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Iain Dale is Presenter of LBC Drive, Managing Director of Biteback Publishing, a columnist and broadcaster and a former Conservative Parliamentary candidate.

Wednesday is a day for all Cabinet Ministers to fear. Michael Fallon resigned on a Wednesday. Priti Patel was forced out on a Wednesday.  And on Wednesday this week it was Damian Green’s turn to be fired.

And let’s not beat around the bush, all three of these Cabinet Ministers were indeed fired – fired by a Prime Minister who is supposedly very weak. Well, let me put it to you that firing the Deputy Prime Minister is not the act of a weak Prime Minister: it’s the act of someone who knows her own mind and knew what she had to do.

On a personal level, I feel desperately sad for Damian and his family. I regard him as a friend, and someone who is fundamentally a decent person. He will have found the whole sorry saga personally humiliating and a total embarrassment.

I don’t deny that he had to go, given the fact that he didn’t reveal he had indeed known about the police inquiry into the porn found on his computer. Quite why he decided on that course of action, only he can know

But let us not lose sight of the fact that he was effectively brought down by two ex Metropolitan Police officers, who made the whole matter public in the first place, and clearly felt there was a score to settle. These two individuals are the subject of an inquiry, and I hope the book is thrown at them.

Let us remember that Green still denies that he either downloaded or looked at the porn on his computer. So, if it wasn’t him, who was it? If it was indeed someone else, what a pity they haven’t come forward and fessed up.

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The Prime Minister had a busy day on Wednesday. She did PMQs with Green sitting alongside her. She then did a two hour stint in front the Liaison Select Committee, and displayed the coolness of a cucumber. She knew what was about to happen but gave no sign of it.

She did the dirty deed shortly afterwards, and then told one or two of her senior colleagues. Amazingly, nothing leaked. Just to show what a difficult day a Prime Minister has, she then phoned the King of Saudi Arabia to persuade him to open the Yemeni port of Hodeida to allow food supplies into the country – a call which apparently proved fruitful, as the Saudis announced shortly afterwards they would do as she had asked.

And then the announcement came at around 8.45pm. The exchange of letters made it clear that Green didn’t want to go. But if you are a Cabinet minister and don’t tell the truth, the whole truth and nothing but the truth, you don’t really leave the Prime Minister with much alternative. I suspect it was an interview without coffee and a rather strained conversation, with the prime minister on broadcast, rather than listening mode.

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Given that the announcement of Green’s departure came at about 8.45pm, you’d have thought that both of the 24 hour news channels would have gone into overdrive, and switched on Breaking News mode.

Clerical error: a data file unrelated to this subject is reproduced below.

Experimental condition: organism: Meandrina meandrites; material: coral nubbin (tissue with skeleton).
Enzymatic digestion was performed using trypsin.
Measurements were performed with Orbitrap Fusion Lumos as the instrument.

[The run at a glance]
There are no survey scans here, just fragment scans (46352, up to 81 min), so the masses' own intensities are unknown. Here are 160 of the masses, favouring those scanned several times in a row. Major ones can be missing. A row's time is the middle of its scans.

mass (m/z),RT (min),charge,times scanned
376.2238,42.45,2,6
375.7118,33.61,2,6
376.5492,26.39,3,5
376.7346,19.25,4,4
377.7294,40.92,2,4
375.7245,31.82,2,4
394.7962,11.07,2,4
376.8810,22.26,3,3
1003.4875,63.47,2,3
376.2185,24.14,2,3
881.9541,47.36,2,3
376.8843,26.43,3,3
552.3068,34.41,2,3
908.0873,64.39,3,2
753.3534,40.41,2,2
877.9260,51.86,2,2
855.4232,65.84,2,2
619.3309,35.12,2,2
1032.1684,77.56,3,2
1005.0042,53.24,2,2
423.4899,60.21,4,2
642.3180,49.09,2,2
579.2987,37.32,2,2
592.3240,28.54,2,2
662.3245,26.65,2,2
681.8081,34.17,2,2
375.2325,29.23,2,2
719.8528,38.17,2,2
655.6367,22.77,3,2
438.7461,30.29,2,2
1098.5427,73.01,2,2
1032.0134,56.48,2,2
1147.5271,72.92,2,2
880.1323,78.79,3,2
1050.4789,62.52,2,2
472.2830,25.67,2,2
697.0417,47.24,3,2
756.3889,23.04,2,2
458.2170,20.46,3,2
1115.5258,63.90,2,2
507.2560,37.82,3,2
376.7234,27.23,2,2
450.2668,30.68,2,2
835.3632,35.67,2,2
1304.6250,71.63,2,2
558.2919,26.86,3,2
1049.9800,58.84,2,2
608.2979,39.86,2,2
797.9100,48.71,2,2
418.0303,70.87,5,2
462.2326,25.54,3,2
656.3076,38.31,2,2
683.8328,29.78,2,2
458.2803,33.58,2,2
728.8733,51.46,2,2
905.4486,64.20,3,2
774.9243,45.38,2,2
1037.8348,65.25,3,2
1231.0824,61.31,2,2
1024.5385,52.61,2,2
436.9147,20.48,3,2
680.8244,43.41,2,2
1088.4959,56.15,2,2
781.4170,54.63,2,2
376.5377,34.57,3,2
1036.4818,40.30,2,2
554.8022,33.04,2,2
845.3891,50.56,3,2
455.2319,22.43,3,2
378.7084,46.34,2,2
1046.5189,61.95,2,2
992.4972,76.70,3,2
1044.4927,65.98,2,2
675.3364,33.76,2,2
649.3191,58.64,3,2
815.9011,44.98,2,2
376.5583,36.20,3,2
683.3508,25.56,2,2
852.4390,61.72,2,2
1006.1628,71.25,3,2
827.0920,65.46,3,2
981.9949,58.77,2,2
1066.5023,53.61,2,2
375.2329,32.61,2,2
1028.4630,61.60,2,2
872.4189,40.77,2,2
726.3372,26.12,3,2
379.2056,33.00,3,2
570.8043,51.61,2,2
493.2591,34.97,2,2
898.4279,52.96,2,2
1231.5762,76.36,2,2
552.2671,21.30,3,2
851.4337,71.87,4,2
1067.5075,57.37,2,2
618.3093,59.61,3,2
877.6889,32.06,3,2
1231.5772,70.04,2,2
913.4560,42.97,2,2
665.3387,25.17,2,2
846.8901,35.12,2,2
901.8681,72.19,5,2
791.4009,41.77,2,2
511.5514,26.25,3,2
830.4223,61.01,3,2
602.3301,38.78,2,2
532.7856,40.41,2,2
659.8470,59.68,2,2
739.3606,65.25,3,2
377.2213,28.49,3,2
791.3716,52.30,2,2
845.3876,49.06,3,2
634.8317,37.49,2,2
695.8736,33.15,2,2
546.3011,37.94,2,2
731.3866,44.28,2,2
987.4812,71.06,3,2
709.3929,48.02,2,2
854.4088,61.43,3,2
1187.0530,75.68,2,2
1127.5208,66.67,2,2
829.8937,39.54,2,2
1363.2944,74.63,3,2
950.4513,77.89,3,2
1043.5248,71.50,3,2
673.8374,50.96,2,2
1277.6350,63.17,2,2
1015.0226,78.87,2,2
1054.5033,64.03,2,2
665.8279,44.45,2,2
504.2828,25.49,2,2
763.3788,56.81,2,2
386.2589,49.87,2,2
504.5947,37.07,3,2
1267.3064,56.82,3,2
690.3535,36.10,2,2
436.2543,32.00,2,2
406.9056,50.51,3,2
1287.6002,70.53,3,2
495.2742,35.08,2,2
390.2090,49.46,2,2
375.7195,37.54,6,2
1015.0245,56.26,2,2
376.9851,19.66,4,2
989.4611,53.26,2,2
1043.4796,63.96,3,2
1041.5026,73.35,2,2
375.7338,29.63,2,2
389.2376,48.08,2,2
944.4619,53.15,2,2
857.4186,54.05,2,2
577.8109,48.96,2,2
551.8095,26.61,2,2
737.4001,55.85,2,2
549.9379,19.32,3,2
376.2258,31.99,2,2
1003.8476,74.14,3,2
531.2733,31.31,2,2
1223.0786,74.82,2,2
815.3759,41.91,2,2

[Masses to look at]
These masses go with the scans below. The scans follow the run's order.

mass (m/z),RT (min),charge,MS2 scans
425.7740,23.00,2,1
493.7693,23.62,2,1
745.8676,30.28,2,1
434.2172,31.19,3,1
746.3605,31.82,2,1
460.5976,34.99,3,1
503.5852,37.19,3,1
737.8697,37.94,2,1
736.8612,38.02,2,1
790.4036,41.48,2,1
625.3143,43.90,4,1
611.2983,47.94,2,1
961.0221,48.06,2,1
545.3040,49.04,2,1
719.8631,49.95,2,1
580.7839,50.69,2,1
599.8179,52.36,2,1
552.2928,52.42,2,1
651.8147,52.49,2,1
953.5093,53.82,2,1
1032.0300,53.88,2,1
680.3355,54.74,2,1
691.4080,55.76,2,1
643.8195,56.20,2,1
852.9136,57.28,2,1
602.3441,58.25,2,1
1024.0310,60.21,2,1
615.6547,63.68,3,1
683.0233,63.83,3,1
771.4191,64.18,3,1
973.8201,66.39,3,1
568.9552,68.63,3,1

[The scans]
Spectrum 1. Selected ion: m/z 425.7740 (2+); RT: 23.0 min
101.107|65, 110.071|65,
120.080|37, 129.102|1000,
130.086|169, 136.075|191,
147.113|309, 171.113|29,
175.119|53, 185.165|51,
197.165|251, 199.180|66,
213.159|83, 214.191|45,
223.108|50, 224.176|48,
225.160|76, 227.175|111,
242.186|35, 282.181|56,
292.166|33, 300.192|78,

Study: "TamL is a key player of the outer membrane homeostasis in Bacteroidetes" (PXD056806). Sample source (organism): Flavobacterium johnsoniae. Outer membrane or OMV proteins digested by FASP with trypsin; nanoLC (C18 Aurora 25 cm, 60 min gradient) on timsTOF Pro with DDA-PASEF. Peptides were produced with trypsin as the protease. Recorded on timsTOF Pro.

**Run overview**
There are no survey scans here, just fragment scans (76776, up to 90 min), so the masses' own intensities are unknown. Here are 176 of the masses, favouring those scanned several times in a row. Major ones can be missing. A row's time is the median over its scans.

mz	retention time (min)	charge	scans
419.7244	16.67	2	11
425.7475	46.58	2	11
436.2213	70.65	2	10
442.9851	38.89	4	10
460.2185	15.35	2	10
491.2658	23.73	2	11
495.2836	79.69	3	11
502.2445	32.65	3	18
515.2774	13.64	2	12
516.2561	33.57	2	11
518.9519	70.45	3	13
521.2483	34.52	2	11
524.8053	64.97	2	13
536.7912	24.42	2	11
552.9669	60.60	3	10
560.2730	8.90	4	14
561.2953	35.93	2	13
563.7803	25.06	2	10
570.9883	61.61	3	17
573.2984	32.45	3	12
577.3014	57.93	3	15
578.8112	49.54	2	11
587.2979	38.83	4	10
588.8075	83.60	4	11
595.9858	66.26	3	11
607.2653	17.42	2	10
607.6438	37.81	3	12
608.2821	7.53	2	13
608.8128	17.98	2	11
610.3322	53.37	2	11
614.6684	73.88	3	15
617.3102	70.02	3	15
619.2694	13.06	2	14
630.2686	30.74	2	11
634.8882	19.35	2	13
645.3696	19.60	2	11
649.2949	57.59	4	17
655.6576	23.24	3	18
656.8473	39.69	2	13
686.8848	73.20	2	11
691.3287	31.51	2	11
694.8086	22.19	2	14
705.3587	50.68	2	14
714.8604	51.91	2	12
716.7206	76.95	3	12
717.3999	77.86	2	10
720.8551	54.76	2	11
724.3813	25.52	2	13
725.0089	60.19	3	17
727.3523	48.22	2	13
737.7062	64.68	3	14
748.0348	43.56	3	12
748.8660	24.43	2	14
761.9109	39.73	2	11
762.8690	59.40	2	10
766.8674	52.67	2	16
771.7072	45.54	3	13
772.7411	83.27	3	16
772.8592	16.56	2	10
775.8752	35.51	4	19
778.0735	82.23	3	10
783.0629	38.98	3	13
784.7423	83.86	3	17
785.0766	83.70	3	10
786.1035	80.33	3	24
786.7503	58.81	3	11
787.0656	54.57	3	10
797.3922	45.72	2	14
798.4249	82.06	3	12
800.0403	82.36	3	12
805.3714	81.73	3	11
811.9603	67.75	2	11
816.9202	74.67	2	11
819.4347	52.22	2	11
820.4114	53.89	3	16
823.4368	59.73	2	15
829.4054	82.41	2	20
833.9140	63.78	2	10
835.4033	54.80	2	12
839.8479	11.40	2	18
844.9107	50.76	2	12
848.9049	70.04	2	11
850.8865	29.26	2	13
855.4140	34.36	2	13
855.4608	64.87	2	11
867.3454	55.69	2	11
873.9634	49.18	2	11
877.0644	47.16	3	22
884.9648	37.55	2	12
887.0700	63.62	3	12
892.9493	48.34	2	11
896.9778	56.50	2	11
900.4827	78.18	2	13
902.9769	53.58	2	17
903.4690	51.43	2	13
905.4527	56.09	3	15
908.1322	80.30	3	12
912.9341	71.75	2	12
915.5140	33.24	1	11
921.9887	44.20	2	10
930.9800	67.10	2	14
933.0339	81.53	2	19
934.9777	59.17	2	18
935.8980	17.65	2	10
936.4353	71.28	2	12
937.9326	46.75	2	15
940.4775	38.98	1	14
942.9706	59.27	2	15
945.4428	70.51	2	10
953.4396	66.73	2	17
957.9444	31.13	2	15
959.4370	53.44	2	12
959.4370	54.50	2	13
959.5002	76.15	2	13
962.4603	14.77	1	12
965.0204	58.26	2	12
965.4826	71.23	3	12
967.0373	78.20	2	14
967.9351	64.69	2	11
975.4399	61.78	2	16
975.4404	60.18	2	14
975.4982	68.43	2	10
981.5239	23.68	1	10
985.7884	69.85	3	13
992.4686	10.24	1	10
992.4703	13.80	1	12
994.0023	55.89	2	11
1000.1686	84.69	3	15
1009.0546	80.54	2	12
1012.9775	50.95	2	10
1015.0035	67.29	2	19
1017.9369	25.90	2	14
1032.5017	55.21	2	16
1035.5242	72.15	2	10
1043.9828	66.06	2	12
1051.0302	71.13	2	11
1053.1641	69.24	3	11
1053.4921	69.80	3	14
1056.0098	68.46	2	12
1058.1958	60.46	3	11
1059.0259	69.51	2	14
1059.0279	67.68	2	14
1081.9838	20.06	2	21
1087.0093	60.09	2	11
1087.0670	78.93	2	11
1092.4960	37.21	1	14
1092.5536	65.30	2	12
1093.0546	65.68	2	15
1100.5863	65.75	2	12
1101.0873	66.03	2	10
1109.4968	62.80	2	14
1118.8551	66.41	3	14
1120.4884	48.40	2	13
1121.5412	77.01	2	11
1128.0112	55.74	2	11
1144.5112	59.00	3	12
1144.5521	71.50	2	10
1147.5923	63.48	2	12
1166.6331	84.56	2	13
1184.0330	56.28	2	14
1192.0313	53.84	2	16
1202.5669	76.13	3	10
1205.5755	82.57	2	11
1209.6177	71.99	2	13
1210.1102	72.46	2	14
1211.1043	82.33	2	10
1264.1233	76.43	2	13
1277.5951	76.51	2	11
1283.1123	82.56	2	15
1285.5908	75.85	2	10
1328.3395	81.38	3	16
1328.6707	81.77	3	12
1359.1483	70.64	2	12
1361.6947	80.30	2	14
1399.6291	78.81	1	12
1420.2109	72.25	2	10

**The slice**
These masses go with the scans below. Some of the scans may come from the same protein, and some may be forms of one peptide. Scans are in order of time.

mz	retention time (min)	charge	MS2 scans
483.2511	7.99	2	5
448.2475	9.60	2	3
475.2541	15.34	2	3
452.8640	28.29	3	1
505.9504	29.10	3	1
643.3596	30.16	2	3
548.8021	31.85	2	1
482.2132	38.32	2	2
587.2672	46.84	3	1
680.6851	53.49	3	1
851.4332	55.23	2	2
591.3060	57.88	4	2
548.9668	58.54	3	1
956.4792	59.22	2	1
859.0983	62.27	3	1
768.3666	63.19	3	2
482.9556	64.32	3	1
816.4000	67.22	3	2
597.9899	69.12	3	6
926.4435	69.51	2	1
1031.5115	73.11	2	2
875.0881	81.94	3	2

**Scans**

Nope. Not a bit of it. Sky News proceeded to broadcast an hour-long documentary at 9pm on arctic ice (I kid you not), while the BBC went to their normal Outside Resource show (at least, I think that’s what it was called).

Have the editors of these channels lost their marbles, or simply forgotten what the phrase ‘breaking news’ actually means? The biggest political resignation/firing of the year, and neither channel went into rolling news mode. I don’t think I was alone in thinking: WTF!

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Speculation now is now inevitably turning to who will take over the role as ‘Theresa’s Willie’. It was Margaret Thatcher who said that ‘every prime minister needs a ‘Willie’, in tribute to her deputy, Willie Whitelaw, who consistently gave her very wise counsel, and made it his business to calm down any potential Cabinet revolts.

May sometimes cuts a rather lonely figure. She doesn’t have large numbers of friends or allies in parliament, so it’s important that she has someone she can turn to in cabinet. Talk of bringing back William Hague into this sort of role is fanciful. He’s already ruled it out and has psychologically ‘moved on’.

Jeremy Hunt is being mentioned in dispatches, but some would question whether he is ‘political’ enough. David Lidington is another possibility, but he’s doing a good job at Justice, and ought to be left to get on with the job, to coin a phrase beloved by the Prime Minister.

Personally, I wouldn’t replace like for like, as I am not sure it’s possible. I’d put someone middle-ranking into the Cabinet Office but make either David Davis or Amber Rudd First Secretary of State. So given my record of predictions this year, that almost certainly won’t happen!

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This is my final column of another tumultuous year. Surely 2018 has to be quieter, doesn’t it? Well, doesn’t it?!? A very Happy Christmas to you all, and thanks so much for reading my ramblings over the course of the last year.

59 comments for: Iain Dale: Now let Davis or Rudd become First Secretary of State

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